Monday, January 9, 2017

Wolf-in-sheep's-clothing: Redeeming a Mini for a Redeemed Misfit

So a few years ago, my family got me Pathfinder's Misfit Monsters Redeemed for X-mas.  I loved the book because it gave a fresh coat of paint a lot of the really "stupid" monsters from old first edition D&D.

One of the "redeemed" that grabbed me with the old Wolf-in-sheep's-clothing (hereon called the WISC).  Old grogs might recognize the monster from the 1e adventure Expedition to Barrier Peaks or maybe the 1e Monster Manual II.  When creating "alien" monsters, it's fine to push the boundaries of weird life forms.  However, here we have a creature from another planet or plane of existence... that looks like a stump (okay)... and grew a tumor out of its head that looks like a rabbit? Or maybe that's its hair, I guess?  Goofiness ensues.  As such, the WISC been roasted many times - my favorite being that it's "a tree stump with a vagina and a weird rabbit sitting on it."  

The Pathfinder update removes the goofy and amps up the alien.  Gone is the fluffy bunny headpiece.  In its place is a "corpse lure". The WISC is intelligent enough to watch its prey's behavior. Then it kills the prey and then props that creature up to use it as a lure, and imitate its motions. When attacking, it has the ability to grapple it's prey and implant eggs inside it - a la facehuggers.  It also has two sets of teeth - the outer set for latching on, the inner set for grinding pieces like a wood-chopper. I really liked the re-write, and it worked well for the campaign I was writing.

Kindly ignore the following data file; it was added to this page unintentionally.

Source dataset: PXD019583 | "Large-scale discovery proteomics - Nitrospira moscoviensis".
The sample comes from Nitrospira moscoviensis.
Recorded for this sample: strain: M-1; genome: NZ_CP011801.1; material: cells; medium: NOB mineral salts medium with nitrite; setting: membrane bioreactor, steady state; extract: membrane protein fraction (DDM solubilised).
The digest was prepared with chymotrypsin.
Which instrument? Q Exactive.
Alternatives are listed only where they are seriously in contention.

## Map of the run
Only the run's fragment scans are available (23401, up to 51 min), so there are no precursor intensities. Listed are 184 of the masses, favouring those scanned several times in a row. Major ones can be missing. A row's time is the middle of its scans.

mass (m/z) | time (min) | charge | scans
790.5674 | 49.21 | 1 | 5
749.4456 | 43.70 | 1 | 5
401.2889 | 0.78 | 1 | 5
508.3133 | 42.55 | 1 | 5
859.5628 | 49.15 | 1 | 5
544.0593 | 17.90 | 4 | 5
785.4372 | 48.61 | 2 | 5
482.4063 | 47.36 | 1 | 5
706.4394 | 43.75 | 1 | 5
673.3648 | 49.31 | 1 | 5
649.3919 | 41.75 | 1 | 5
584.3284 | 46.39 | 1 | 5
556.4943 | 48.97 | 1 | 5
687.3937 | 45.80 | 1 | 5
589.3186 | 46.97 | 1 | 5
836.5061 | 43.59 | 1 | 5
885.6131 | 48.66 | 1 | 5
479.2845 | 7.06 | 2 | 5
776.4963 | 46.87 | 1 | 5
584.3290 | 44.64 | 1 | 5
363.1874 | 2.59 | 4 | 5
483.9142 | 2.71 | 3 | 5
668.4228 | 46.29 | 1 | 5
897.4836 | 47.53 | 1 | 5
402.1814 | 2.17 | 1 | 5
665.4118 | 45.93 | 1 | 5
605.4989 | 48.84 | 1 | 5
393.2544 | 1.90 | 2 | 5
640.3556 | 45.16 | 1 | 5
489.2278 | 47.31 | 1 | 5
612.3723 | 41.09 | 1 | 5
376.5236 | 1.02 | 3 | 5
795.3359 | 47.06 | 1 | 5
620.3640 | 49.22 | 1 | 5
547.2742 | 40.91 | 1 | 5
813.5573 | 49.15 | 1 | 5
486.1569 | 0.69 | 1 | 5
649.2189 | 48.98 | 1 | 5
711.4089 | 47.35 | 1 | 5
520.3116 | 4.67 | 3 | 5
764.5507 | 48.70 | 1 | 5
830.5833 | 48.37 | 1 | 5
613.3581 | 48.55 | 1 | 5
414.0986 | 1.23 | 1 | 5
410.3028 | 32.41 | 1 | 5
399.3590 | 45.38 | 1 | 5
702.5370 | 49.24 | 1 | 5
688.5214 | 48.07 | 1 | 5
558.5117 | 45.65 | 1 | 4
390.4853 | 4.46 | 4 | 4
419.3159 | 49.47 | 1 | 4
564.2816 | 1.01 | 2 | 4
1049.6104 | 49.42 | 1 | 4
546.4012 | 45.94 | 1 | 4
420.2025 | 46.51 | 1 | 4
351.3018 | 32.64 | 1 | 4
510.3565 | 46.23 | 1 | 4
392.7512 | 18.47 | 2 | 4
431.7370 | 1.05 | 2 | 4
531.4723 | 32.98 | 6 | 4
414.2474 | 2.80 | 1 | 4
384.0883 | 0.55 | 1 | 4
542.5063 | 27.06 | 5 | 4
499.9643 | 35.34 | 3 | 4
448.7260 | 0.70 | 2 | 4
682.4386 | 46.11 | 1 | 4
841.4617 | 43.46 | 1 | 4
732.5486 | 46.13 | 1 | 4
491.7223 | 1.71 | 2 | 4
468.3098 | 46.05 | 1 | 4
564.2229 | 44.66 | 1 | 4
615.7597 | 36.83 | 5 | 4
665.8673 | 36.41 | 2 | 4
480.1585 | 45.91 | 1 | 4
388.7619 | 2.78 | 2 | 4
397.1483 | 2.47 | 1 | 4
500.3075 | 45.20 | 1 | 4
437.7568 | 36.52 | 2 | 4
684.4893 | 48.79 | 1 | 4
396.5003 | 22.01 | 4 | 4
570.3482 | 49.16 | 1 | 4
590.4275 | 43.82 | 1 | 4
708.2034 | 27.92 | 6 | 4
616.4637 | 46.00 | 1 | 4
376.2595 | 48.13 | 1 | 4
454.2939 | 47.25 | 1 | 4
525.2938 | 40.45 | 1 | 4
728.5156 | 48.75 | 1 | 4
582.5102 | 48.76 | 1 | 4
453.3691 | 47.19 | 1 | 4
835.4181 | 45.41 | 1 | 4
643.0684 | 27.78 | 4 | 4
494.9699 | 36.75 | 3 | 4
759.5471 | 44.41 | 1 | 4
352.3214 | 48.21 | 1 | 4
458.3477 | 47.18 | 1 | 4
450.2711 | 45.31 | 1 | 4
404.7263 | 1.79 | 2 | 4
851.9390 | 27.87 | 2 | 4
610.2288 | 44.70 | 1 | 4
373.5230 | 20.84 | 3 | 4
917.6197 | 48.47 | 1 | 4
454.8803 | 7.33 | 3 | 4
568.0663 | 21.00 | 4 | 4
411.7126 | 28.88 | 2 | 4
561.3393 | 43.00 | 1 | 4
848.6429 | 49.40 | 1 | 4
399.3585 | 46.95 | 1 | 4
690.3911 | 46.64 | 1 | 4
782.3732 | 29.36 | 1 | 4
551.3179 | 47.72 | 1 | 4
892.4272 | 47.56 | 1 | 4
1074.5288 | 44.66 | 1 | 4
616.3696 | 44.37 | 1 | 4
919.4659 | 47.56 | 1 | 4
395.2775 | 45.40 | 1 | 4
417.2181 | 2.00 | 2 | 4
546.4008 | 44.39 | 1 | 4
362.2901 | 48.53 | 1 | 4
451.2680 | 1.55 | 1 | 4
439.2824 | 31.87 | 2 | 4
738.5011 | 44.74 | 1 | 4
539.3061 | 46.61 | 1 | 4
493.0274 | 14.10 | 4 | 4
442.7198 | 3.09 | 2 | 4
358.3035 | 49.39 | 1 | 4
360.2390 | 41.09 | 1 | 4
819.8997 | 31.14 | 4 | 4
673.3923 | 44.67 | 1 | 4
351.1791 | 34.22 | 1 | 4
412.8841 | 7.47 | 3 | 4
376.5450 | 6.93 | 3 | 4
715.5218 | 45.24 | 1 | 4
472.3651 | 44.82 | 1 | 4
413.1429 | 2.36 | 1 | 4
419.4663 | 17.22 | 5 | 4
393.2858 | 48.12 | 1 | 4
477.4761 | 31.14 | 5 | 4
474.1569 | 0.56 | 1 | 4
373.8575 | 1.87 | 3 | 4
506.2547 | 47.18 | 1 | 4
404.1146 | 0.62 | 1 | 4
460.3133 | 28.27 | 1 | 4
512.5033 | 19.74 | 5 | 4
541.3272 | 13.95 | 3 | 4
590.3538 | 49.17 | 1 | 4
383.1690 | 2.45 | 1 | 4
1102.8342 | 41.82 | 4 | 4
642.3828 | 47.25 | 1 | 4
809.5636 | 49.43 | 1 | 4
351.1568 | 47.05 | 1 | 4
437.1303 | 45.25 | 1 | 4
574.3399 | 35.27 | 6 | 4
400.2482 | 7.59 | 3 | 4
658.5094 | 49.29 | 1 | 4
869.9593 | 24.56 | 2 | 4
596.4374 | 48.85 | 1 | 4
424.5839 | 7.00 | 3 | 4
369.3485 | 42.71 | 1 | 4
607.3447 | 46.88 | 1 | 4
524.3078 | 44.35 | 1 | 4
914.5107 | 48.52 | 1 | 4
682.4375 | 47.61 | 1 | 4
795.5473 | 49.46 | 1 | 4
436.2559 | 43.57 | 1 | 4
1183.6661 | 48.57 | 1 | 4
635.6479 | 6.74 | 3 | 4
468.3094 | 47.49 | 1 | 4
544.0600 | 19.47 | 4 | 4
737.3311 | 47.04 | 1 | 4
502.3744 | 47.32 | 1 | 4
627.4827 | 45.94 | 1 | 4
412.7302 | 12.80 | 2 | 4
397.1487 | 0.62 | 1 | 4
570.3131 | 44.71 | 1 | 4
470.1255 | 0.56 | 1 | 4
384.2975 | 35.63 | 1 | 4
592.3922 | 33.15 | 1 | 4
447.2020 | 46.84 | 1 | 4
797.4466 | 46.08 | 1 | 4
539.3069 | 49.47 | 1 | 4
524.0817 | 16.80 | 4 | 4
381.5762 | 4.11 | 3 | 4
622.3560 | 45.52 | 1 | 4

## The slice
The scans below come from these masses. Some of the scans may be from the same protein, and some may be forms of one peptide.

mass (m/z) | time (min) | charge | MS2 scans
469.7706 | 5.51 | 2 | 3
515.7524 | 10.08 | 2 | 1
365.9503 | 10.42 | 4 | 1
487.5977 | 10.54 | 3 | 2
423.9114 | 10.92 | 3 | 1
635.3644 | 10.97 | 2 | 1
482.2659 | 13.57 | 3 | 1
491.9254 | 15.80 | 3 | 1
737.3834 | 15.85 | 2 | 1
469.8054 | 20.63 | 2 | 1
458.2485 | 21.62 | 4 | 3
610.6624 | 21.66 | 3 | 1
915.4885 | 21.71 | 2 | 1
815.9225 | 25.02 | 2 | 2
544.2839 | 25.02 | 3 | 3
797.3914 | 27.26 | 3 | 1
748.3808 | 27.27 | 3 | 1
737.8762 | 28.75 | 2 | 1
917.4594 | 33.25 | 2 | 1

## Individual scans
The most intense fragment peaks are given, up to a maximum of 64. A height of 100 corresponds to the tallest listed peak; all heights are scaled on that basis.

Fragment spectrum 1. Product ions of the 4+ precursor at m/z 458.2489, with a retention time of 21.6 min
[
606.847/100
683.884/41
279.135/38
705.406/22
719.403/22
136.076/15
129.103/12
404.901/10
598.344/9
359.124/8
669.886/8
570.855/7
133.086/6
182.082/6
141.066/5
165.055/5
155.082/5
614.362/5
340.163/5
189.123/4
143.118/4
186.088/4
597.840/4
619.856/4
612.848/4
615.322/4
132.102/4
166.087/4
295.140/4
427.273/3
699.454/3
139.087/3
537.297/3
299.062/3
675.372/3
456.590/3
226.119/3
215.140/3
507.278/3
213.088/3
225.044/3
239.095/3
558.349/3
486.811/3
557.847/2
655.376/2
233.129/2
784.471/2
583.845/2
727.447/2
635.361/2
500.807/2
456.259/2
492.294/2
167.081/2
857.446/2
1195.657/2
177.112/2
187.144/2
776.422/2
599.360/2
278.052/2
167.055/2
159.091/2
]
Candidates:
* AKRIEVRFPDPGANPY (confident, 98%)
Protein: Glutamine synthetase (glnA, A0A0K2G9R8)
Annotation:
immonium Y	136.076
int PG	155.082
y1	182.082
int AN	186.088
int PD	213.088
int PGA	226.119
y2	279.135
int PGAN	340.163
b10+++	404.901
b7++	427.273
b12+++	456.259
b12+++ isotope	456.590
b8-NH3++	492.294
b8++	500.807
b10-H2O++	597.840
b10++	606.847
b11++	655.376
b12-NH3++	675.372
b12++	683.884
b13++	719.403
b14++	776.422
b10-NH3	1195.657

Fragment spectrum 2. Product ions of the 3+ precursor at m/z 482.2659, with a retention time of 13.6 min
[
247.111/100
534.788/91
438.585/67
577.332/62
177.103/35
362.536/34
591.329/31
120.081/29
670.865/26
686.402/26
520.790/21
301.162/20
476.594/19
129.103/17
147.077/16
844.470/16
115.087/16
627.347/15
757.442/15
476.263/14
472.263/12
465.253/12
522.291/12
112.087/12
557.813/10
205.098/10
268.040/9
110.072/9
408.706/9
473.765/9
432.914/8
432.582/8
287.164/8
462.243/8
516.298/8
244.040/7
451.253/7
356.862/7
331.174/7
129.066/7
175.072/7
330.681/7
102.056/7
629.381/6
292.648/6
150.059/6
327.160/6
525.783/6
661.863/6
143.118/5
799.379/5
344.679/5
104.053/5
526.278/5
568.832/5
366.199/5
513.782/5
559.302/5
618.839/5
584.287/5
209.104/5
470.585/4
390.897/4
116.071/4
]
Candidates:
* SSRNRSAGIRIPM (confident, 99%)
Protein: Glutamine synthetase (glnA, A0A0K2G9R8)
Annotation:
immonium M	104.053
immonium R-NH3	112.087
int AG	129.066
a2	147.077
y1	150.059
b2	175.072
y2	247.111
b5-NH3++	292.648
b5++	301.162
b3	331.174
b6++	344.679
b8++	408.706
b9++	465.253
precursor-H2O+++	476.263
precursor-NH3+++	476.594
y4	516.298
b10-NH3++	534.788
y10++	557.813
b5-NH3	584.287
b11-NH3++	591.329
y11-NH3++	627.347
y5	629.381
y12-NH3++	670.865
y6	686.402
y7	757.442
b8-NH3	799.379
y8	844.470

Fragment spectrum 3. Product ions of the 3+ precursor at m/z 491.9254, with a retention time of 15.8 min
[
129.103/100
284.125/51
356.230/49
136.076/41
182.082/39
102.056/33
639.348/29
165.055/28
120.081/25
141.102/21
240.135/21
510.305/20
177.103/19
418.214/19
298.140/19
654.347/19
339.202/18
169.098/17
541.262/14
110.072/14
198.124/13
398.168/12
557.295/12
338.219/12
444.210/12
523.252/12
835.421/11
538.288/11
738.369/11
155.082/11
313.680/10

Finding a good mini was another issue, though. There was only one existing miniature that existed for this creature from Dark Platypus.  But I really wasn't all that happy with the look or the way the tentacles stuck out.  After my experience with the Hanging Tree, I wanted to see if I could actually make one.

Using Cool Mini or Not's Instant Mold, I copied the teeth set from Reaper's mocking beast and eyebeast (from my original Bones Kickstarter set).

I dremeled out a little hole on a plastic bottlecap and superglued on the mocking beast's teeth.

Next I superglued on the copied eyebeast teeth. After which I realized I needed to expand the shape so his teeth didn't look like they were coming out of the ground. So some more green stuff.  At this point I began to realize this wasn't going to be able to fit on an 1" base.  In game terms, that meant I wasn't looking at a Medium-sized creature but a Large one.